Sonali Pattnaik

for us

until we can show

that the lives of our

children, our girls,

women, the shunned,

the vulnerable,

the different, our own,

these lives of us others

matter as much

as theirs, any

amount of breaking

of silence, of howls and

cries of pain and justice

will only echo as an allegation

hurled at the perpetrator

for, only they have

had the privilege of being

human so far, they reason,

every voice of outrage,

every scream from the pained,

is but a dead world

against the lone ranger, ‘me’,

they assume.

you victim, you hero,

no matter what you do,

everyone's been taught

the only one with worth

even when exposed, is you. 

even our pain must stem

from your worth.

when only one kind of

life matters,

even as perpetrator,

the only one 'hurt’ can be you.

so, when we break our silences

dear sisters, daughters, invisibilized others,

we must state to those who harm,

that even when you are being

for your frightening deeds shamed,

listen to our voices clear as we say,

this is about the one you have hurt

this is not about you

while you are linked to them

by the chain of injustice you perpetuate,

for which we demand that you meet just fate,

the silence is being broken

not against you but

for beings other to you,

we speak for us


know exactly who you are
you know, always
only touch that truth
breathing it in,
belief is bodily

don't you let others talk you out of
your skin
walk the night
take it slow
curling your toes as you go
walk away, sway
but take it all the way

take it all the way

forthcoming in her debut poetry collection 'When the Flowers Begin to Speak' from Writers' Workshop, Kolkata

‘do you forget?’

you measure my worth
according to the depth and girth
of your neighborhood pond
you click your tongue
as I immerse and over-run
do you forget I am ocean?

you huff and puff with your might
thinking I am only a flame in the night
but I am not glow or light alone
I am also golden ire
do you forget I am fire?

rain cannot be measured by thunder
nor the ocean be held in your tea cup
fire will burn the wooden yardsticks
you measure my multitude with
and oceans wash away the embers

Baramba – a village home

that creeper on the wall
the smell of jasmine garlands behind
travels to the concrete city, unseen 
the broom still rests on the wall
the blacks and the reds
of the old stone floor
my tiny feet hopped and missed
they hold up that grand home still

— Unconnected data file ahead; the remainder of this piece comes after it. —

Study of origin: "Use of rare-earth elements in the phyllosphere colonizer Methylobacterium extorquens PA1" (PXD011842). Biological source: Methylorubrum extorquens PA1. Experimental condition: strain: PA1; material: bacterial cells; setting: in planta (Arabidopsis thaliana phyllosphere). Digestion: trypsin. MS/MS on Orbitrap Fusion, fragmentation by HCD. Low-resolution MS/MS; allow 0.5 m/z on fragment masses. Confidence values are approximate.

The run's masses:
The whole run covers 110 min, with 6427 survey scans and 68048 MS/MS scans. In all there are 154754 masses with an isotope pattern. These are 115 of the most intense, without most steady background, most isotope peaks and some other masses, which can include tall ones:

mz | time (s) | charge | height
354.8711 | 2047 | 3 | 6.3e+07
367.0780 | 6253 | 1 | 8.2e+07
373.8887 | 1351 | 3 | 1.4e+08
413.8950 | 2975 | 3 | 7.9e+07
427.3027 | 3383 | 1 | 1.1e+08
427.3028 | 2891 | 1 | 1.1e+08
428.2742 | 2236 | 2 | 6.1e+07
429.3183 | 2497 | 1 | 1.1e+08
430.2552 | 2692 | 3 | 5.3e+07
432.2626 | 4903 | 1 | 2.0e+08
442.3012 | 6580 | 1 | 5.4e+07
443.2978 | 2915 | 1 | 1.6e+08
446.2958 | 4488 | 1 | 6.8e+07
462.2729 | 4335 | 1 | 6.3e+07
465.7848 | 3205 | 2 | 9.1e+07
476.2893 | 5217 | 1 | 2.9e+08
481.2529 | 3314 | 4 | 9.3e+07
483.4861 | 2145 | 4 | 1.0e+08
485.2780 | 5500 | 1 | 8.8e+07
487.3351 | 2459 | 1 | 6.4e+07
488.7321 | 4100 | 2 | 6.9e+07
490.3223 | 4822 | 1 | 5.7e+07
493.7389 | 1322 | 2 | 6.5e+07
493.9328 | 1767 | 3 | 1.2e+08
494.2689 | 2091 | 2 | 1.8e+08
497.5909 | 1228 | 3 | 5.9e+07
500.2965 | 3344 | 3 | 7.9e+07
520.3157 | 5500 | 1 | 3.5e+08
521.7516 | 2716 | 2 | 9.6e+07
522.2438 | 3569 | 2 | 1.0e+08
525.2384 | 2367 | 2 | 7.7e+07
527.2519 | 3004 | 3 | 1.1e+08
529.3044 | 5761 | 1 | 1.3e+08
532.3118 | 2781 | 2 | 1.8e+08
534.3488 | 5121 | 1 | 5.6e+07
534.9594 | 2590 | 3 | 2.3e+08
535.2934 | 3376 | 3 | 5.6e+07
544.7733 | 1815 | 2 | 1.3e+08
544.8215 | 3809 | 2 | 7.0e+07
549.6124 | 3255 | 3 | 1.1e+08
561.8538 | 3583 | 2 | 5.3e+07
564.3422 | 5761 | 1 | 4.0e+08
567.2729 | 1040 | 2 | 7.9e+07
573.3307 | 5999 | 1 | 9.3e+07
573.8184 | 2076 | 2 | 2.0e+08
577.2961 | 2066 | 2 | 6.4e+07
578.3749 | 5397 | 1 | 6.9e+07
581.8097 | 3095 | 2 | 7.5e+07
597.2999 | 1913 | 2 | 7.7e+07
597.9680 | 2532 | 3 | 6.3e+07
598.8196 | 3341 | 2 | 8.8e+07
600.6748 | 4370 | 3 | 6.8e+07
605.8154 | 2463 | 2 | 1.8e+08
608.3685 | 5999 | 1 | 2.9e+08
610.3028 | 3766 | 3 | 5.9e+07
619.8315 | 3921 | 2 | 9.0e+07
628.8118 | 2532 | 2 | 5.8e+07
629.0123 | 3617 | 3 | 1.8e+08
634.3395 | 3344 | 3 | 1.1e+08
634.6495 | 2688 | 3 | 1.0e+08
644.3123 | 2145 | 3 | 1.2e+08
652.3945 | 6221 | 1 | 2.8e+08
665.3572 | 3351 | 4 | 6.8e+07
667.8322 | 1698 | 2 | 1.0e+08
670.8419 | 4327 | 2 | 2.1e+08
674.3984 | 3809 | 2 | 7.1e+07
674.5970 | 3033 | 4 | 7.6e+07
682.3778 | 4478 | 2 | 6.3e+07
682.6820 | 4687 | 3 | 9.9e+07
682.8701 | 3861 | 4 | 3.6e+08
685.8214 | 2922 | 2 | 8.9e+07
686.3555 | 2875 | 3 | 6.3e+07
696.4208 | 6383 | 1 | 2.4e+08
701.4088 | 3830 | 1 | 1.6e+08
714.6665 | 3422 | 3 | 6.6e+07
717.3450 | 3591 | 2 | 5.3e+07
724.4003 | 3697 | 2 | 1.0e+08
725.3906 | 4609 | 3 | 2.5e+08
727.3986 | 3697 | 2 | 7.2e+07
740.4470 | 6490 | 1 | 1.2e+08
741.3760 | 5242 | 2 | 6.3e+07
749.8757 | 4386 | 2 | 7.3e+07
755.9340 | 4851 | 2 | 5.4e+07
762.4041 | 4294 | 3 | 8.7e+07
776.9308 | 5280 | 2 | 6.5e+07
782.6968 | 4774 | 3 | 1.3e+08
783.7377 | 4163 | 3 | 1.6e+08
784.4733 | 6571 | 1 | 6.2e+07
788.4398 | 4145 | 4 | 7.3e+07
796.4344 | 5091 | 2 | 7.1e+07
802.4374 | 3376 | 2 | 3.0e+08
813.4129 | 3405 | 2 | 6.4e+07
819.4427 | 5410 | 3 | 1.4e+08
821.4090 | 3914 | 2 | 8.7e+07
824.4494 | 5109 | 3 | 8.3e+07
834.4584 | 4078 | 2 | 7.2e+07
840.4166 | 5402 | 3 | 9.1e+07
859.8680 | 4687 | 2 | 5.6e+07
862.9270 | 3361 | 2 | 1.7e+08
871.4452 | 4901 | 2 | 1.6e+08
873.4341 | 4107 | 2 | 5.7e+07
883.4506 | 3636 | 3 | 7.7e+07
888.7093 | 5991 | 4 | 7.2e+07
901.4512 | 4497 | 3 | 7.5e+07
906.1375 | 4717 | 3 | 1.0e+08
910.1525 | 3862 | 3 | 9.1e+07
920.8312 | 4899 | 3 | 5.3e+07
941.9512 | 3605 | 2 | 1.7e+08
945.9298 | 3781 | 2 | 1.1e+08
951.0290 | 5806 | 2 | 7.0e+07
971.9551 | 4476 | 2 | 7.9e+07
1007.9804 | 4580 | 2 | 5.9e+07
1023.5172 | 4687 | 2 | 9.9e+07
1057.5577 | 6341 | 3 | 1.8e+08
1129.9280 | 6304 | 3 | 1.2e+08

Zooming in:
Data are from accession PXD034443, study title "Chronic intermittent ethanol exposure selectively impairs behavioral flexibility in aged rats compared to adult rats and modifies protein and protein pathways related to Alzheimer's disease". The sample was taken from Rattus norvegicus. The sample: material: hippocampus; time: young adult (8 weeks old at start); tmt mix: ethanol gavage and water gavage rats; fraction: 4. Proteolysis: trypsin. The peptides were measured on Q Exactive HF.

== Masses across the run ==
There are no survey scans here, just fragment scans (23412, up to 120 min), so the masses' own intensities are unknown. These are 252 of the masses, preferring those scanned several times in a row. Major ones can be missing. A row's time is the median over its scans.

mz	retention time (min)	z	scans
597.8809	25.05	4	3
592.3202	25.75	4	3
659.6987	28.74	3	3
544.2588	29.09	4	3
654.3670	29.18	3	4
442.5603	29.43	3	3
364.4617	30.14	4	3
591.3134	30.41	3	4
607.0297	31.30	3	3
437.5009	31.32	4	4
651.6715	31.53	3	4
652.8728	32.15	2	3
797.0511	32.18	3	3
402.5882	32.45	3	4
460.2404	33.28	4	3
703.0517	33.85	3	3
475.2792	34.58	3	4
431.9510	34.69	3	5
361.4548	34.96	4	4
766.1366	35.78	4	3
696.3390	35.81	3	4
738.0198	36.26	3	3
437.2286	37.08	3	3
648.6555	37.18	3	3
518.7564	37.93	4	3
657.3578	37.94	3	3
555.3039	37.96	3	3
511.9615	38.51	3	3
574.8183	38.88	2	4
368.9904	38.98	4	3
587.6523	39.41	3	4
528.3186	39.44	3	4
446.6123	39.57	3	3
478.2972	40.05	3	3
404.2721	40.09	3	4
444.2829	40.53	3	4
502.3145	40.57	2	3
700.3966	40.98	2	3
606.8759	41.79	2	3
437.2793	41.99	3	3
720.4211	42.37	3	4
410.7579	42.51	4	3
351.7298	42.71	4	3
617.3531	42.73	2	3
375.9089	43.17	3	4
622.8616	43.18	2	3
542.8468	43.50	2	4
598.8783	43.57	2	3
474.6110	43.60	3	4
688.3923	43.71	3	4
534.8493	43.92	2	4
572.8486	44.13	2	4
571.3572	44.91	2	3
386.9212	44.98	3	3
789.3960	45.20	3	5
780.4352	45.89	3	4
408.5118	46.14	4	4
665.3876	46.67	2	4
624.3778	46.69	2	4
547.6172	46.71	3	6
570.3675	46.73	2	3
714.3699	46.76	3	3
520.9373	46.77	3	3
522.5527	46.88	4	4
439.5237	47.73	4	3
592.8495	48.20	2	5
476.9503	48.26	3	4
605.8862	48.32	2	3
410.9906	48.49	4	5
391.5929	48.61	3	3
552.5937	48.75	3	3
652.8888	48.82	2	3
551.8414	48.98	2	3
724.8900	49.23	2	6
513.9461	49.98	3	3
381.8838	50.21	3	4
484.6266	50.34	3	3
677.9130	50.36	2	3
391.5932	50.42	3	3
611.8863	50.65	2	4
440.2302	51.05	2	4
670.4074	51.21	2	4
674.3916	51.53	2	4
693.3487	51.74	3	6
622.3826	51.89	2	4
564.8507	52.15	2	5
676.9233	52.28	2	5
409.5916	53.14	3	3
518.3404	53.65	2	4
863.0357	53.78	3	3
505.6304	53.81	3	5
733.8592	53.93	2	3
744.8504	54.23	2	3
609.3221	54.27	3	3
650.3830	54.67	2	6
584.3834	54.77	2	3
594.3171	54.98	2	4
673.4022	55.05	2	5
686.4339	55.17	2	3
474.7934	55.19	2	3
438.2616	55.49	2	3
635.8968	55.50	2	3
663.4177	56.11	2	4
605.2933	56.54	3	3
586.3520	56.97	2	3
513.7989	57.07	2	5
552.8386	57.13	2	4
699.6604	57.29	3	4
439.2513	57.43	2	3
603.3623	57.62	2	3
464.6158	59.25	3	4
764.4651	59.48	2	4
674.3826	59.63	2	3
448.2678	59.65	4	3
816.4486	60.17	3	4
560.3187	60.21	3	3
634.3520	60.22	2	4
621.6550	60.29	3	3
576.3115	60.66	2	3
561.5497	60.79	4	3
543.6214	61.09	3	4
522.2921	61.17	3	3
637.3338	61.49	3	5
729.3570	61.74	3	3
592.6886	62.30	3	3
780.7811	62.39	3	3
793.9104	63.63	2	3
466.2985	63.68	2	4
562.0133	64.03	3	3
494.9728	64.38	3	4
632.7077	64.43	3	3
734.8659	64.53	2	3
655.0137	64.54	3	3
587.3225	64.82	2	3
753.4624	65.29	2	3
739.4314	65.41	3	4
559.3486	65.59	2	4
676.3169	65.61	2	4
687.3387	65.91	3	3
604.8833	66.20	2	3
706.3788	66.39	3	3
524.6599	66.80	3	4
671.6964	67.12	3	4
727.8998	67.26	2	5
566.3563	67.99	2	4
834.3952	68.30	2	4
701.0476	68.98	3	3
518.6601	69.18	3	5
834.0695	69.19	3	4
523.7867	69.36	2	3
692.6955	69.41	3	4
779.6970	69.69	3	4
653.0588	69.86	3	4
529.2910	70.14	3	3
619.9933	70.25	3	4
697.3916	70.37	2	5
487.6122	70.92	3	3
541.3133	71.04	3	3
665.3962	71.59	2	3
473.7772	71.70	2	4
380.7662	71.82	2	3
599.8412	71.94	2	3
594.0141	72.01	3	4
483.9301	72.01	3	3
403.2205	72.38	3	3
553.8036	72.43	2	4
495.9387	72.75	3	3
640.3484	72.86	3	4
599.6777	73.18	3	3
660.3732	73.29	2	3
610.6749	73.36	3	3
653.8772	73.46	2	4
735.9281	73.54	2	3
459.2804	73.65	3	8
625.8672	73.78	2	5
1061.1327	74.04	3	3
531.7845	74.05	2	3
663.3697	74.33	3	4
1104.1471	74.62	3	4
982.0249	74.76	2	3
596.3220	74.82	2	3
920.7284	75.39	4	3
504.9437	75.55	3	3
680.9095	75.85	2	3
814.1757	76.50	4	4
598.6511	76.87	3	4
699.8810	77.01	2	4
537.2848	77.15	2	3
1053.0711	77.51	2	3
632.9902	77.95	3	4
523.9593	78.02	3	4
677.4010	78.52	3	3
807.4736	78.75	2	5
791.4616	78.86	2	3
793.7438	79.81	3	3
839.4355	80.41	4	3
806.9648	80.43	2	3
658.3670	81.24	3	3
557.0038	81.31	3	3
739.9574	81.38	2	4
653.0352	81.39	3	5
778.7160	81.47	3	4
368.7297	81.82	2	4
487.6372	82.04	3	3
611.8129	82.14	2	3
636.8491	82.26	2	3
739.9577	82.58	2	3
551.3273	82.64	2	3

I haven't looked up aimlessly
for so many years now
at your curved arches
pigeon holding niches
photographs make it seem
as though it was only a day or two ago
that I fell by the step
just missing the large iron vat
that stored water
in a flash I go from forty to four
running wild with a trail of cousins behind
the sudden sting of cool water
from the old well drenches our limbs
tired from climbing that mango tree
my skin barely recalls the thrill

the sagada* is gone as have the cattle
but I see all of you even now
Jeje leaning back on his wooden chair
your legs crossed before you,
your transistors beside you
my grandmother chewing her paan
looking over things big and small
uncles, aunts, in languid conversation
the corridors always full, thresholds
with stretched bodies, marked
my mum going in and out of the 
old open kitchen, her head under 
the end of her cotton saree, 
reserved only for her time there
the corner room of laughter
of the peripheries, a keeper of secrets
fires burning, like the summer on our skins
old hiding places
sacks and pickle jars
terraces without edges,
so many of us,
some for long, some a vacation short
living under one roof
that opened theatrically
at it's centre
every night and dawn
a starry universe
to behold,
the world as a home
within us all

*a long, boat-shaped bullock cart

Sonali Pattnaik teaches literature in English in Ahmedabad. She has a PhD in the subject and her thesis elaborates upon the body politics of contemporary Bollywood cinema within its neo-liberal context and its complex colonial and pre-colonial histories. She has taught English and film studies at Delhi University, Mumbai University, SNDT University and Whistling Woods International. She is a poet, a visual artist and academic. Her poetry has found place in several journals and anthologies including, Muse India, The Bombay Review, The Kali Project (Indie Blue Publishing) and Through the Looking Glass (Indie Blue Publishing)

 Sonali has been an active participant in gender activism as well as activism around issues regarding environmental destruction, minority rights and displacement. She is a committed mother who revels in home-schooling her daughter and is currently working on turning her thesis into a book. Her debut collection of poems ‘When the flowers begin to speak’ is forthcoming from Writers’ Workshop, Kolkata.